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THE UNIVERSAL DECLARATION
OF Human Rights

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The Universal Declaration of Human Rights

Statement by Eleanor Roosevelt of the U.S.A. at the 180th meeting of the General Assembly, Palais de Chaillot, Paris, 9 December 1948. Credit: UN Visual Library Department of Public Information.

Statement by Eleanor Roosevelt of the U.S.A. at the 180th meeting of the General Assembly, Palais de Chaillot, Paris, 9 December 1948. Credit: UN Visual Library Department of Public Information.

Transcript

Drafted by John Peters Humphrey 60 years ago, the Universal Declaration of Human Rights continues to inspire us today. In this exhibit you can explore the declaration.

Explore the declaration using the navigation to the left. Launch stories images and videos that illuminate the document's meaning and highlight the struggles that have brought us closer to achieving human rights for all.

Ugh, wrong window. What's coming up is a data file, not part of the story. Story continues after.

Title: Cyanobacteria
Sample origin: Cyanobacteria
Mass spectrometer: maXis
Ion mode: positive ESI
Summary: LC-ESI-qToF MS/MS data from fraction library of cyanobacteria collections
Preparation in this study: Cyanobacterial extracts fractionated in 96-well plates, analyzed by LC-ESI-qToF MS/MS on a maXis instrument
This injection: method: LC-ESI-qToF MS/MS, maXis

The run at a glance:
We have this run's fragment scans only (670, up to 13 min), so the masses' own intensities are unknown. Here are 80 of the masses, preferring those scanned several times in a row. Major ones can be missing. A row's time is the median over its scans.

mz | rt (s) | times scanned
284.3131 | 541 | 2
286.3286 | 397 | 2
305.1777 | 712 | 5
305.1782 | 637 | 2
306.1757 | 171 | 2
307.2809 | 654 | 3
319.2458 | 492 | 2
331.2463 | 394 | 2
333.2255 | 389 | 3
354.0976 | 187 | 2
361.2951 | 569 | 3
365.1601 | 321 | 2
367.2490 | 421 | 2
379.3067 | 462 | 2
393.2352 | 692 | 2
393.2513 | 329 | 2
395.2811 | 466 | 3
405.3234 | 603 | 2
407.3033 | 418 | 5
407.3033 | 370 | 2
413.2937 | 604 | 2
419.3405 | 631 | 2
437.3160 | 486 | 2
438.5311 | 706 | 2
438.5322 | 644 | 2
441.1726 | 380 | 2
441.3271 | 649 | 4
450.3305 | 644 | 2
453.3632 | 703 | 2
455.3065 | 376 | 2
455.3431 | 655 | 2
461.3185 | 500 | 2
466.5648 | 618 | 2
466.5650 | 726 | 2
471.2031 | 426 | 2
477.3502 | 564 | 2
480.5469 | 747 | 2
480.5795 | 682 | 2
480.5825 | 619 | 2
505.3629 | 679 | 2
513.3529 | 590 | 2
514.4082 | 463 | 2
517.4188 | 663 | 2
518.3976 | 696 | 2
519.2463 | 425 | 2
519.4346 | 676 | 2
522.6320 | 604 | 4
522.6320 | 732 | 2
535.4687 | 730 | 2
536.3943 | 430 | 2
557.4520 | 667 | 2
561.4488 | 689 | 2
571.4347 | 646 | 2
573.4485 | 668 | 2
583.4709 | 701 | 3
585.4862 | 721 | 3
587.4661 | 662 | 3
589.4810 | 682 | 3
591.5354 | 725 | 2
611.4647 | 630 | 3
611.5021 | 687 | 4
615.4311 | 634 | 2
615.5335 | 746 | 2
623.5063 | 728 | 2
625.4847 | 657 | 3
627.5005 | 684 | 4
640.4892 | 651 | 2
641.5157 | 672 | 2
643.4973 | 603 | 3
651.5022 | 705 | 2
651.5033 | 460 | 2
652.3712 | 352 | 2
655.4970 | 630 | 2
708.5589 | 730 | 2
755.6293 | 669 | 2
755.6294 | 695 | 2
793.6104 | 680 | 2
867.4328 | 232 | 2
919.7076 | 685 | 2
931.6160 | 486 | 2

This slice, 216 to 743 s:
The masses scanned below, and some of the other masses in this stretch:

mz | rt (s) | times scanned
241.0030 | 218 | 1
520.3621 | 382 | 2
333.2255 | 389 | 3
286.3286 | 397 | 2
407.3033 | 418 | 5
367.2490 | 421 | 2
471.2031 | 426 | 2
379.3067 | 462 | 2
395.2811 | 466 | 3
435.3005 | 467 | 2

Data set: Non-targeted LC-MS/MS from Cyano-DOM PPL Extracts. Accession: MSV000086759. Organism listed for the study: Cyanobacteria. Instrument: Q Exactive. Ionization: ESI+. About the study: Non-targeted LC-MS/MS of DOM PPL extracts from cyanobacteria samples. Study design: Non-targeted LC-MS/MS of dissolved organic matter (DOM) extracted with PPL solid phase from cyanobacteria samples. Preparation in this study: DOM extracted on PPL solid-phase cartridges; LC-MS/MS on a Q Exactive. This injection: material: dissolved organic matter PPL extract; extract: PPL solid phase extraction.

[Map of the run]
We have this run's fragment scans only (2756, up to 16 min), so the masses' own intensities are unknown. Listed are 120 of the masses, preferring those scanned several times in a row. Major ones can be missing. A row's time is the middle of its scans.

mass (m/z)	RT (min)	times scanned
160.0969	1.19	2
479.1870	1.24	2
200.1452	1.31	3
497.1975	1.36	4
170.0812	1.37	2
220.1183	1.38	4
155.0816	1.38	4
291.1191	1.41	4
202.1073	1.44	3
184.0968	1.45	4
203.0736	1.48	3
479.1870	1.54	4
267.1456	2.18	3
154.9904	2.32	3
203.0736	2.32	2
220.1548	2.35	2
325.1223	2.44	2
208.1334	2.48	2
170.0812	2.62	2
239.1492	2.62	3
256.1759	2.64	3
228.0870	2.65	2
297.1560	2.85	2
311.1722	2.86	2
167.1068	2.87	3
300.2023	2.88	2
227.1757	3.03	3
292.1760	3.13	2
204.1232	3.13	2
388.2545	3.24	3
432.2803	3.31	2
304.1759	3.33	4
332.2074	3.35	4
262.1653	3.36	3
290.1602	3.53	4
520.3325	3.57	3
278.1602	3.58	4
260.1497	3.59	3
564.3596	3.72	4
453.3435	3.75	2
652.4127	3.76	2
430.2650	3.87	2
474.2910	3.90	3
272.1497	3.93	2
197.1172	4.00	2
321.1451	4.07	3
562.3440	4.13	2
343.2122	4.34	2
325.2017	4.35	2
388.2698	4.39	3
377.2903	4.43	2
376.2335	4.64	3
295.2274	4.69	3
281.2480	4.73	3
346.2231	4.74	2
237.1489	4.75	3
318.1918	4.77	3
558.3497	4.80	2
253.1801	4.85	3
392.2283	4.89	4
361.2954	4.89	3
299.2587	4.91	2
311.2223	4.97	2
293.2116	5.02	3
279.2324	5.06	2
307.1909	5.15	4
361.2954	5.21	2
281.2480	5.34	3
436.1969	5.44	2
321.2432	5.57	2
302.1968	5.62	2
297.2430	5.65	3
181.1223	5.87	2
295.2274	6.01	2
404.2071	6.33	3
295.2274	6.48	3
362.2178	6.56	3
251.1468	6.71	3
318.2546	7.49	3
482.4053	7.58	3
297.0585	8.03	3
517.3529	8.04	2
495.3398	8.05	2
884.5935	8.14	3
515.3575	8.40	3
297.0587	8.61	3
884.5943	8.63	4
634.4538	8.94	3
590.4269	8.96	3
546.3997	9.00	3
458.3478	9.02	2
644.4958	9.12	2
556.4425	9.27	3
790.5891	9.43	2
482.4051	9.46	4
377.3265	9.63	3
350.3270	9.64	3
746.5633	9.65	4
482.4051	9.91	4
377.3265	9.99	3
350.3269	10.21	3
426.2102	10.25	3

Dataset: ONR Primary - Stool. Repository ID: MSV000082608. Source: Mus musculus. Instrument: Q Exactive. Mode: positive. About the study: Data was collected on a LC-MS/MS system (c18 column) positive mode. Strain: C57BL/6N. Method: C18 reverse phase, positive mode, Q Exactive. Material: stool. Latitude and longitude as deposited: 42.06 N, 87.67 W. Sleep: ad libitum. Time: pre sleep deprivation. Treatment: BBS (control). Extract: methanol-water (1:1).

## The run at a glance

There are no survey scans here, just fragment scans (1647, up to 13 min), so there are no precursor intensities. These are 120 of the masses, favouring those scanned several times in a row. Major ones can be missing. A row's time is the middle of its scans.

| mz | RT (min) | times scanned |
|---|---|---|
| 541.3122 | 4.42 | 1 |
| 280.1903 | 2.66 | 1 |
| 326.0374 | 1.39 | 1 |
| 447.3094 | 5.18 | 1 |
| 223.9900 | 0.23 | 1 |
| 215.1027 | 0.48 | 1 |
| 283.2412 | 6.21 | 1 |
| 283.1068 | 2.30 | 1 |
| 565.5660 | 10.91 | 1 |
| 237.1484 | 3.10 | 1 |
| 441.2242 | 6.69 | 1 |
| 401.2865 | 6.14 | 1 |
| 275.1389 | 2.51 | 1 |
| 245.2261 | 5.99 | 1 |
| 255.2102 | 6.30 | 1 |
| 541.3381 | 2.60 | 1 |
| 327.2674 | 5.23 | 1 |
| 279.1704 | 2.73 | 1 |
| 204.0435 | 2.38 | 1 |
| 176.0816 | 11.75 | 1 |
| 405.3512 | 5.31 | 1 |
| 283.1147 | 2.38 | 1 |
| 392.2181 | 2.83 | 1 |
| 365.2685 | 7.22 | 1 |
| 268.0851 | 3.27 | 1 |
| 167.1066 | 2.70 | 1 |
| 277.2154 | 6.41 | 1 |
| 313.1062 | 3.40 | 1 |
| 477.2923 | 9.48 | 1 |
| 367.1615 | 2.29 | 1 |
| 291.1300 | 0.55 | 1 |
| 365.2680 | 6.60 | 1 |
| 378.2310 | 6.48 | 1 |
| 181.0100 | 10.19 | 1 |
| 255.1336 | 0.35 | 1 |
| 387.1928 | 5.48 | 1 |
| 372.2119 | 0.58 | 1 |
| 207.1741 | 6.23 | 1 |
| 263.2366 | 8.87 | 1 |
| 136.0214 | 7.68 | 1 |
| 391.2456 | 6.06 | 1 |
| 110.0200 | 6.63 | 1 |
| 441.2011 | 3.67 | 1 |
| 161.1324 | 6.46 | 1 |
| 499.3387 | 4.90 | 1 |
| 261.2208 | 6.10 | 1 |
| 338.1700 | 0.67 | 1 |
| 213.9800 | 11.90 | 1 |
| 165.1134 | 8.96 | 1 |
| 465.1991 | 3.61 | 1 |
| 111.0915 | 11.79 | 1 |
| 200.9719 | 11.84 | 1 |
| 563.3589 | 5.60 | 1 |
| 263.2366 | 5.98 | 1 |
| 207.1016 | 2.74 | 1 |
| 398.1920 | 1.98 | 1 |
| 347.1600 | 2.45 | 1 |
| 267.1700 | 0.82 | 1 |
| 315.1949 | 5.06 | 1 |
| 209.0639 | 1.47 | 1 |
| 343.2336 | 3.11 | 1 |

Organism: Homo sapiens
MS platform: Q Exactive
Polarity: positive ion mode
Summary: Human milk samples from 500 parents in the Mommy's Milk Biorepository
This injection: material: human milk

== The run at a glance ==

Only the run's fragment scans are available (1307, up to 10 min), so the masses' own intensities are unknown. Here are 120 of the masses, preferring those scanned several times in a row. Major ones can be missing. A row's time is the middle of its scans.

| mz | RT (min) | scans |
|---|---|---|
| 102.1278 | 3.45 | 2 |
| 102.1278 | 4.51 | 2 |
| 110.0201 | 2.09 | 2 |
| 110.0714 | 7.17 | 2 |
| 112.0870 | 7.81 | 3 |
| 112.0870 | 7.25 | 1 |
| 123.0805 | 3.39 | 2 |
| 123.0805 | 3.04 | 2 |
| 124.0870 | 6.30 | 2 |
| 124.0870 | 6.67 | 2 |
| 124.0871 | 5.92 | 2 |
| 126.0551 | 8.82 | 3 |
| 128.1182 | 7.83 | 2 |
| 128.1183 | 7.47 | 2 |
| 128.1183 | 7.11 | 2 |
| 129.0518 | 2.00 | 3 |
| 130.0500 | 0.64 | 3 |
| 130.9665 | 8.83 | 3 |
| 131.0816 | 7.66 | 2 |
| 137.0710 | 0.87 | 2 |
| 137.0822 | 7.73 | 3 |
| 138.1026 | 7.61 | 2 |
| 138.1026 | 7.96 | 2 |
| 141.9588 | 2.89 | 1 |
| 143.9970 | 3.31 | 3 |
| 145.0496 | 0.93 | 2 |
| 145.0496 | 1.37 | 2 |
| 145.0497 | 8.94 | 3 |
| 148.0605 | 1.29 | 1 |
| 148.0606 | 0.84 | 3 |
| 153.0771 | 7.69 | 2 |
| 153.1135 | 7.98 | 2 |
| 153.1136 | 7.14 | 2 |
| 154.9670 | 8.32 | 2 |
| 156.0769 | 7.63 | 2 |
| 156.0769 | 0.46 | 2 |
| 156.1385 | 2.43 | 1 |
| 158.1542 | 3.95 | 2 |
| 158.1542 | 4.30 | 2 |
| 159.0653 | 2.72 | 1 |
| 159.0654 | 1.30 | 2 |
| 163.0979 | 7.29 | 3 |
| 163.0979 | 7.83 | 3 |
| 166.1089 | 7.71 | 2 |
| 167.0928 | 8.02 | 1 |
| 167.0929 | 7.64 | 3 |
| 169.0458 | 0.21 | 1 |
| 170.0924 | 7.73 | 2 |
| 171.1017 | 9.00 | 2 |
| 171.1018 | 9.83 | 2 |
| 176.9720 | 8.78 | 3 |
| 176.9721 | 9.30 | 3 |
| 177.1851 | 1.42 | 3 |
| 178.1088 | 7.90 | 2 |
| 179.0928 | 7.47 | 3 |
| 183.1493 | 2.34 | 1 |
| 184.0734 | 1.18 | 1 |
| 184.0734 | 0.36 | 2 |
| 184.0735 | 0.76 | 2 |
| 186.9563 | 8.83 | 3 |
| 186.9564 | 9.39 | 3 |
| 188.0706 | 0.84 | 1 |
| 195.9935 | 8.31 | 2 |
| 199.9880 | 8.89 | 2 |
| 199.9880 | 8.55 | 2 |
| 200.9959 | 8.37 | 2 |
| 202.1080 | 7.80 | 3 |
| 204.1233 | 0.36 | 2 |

The Wording The Wording

Click on the pencil icons to explore the language of the UDHR: Some icons open windows with inspiring quotes related to the words and others reveal how the language evolved over time; text from earlier drafts will appear above the final version.

The History The History

Click on the arrow icons to discover historical stories: See images and read excerpts of archival documents that illustrate how government policies and people's actions impacted the progress of human rights.

Today Today

Click on the callout icons to learn about human rights today: Look at images from news stories focusing on issues such as immigrant rights, Aboriginal rights and the rights of women. Questions will prompt you to think about the relevance of the UDHR to our lives today.

The Universal Declaration of Human Rights

Adopted and proclaimed by General Assembly resolution 217 A (III) of 10 December 1948 View historic stories for 1948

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1948
The Declaration is Adopted

The Universal Declaration of Human Rights was adopted by the General Assembly on 10 December 1948, by a vote of 48 to 0. There were eight abstentions: six Soviet Bloc states, South Africa and Saudi Arabia. Although Canada initially rejected the Declaration, citing its conflict with provincial jurisdiction, the country ultimately voted in favor of this landmark document and its stated principles.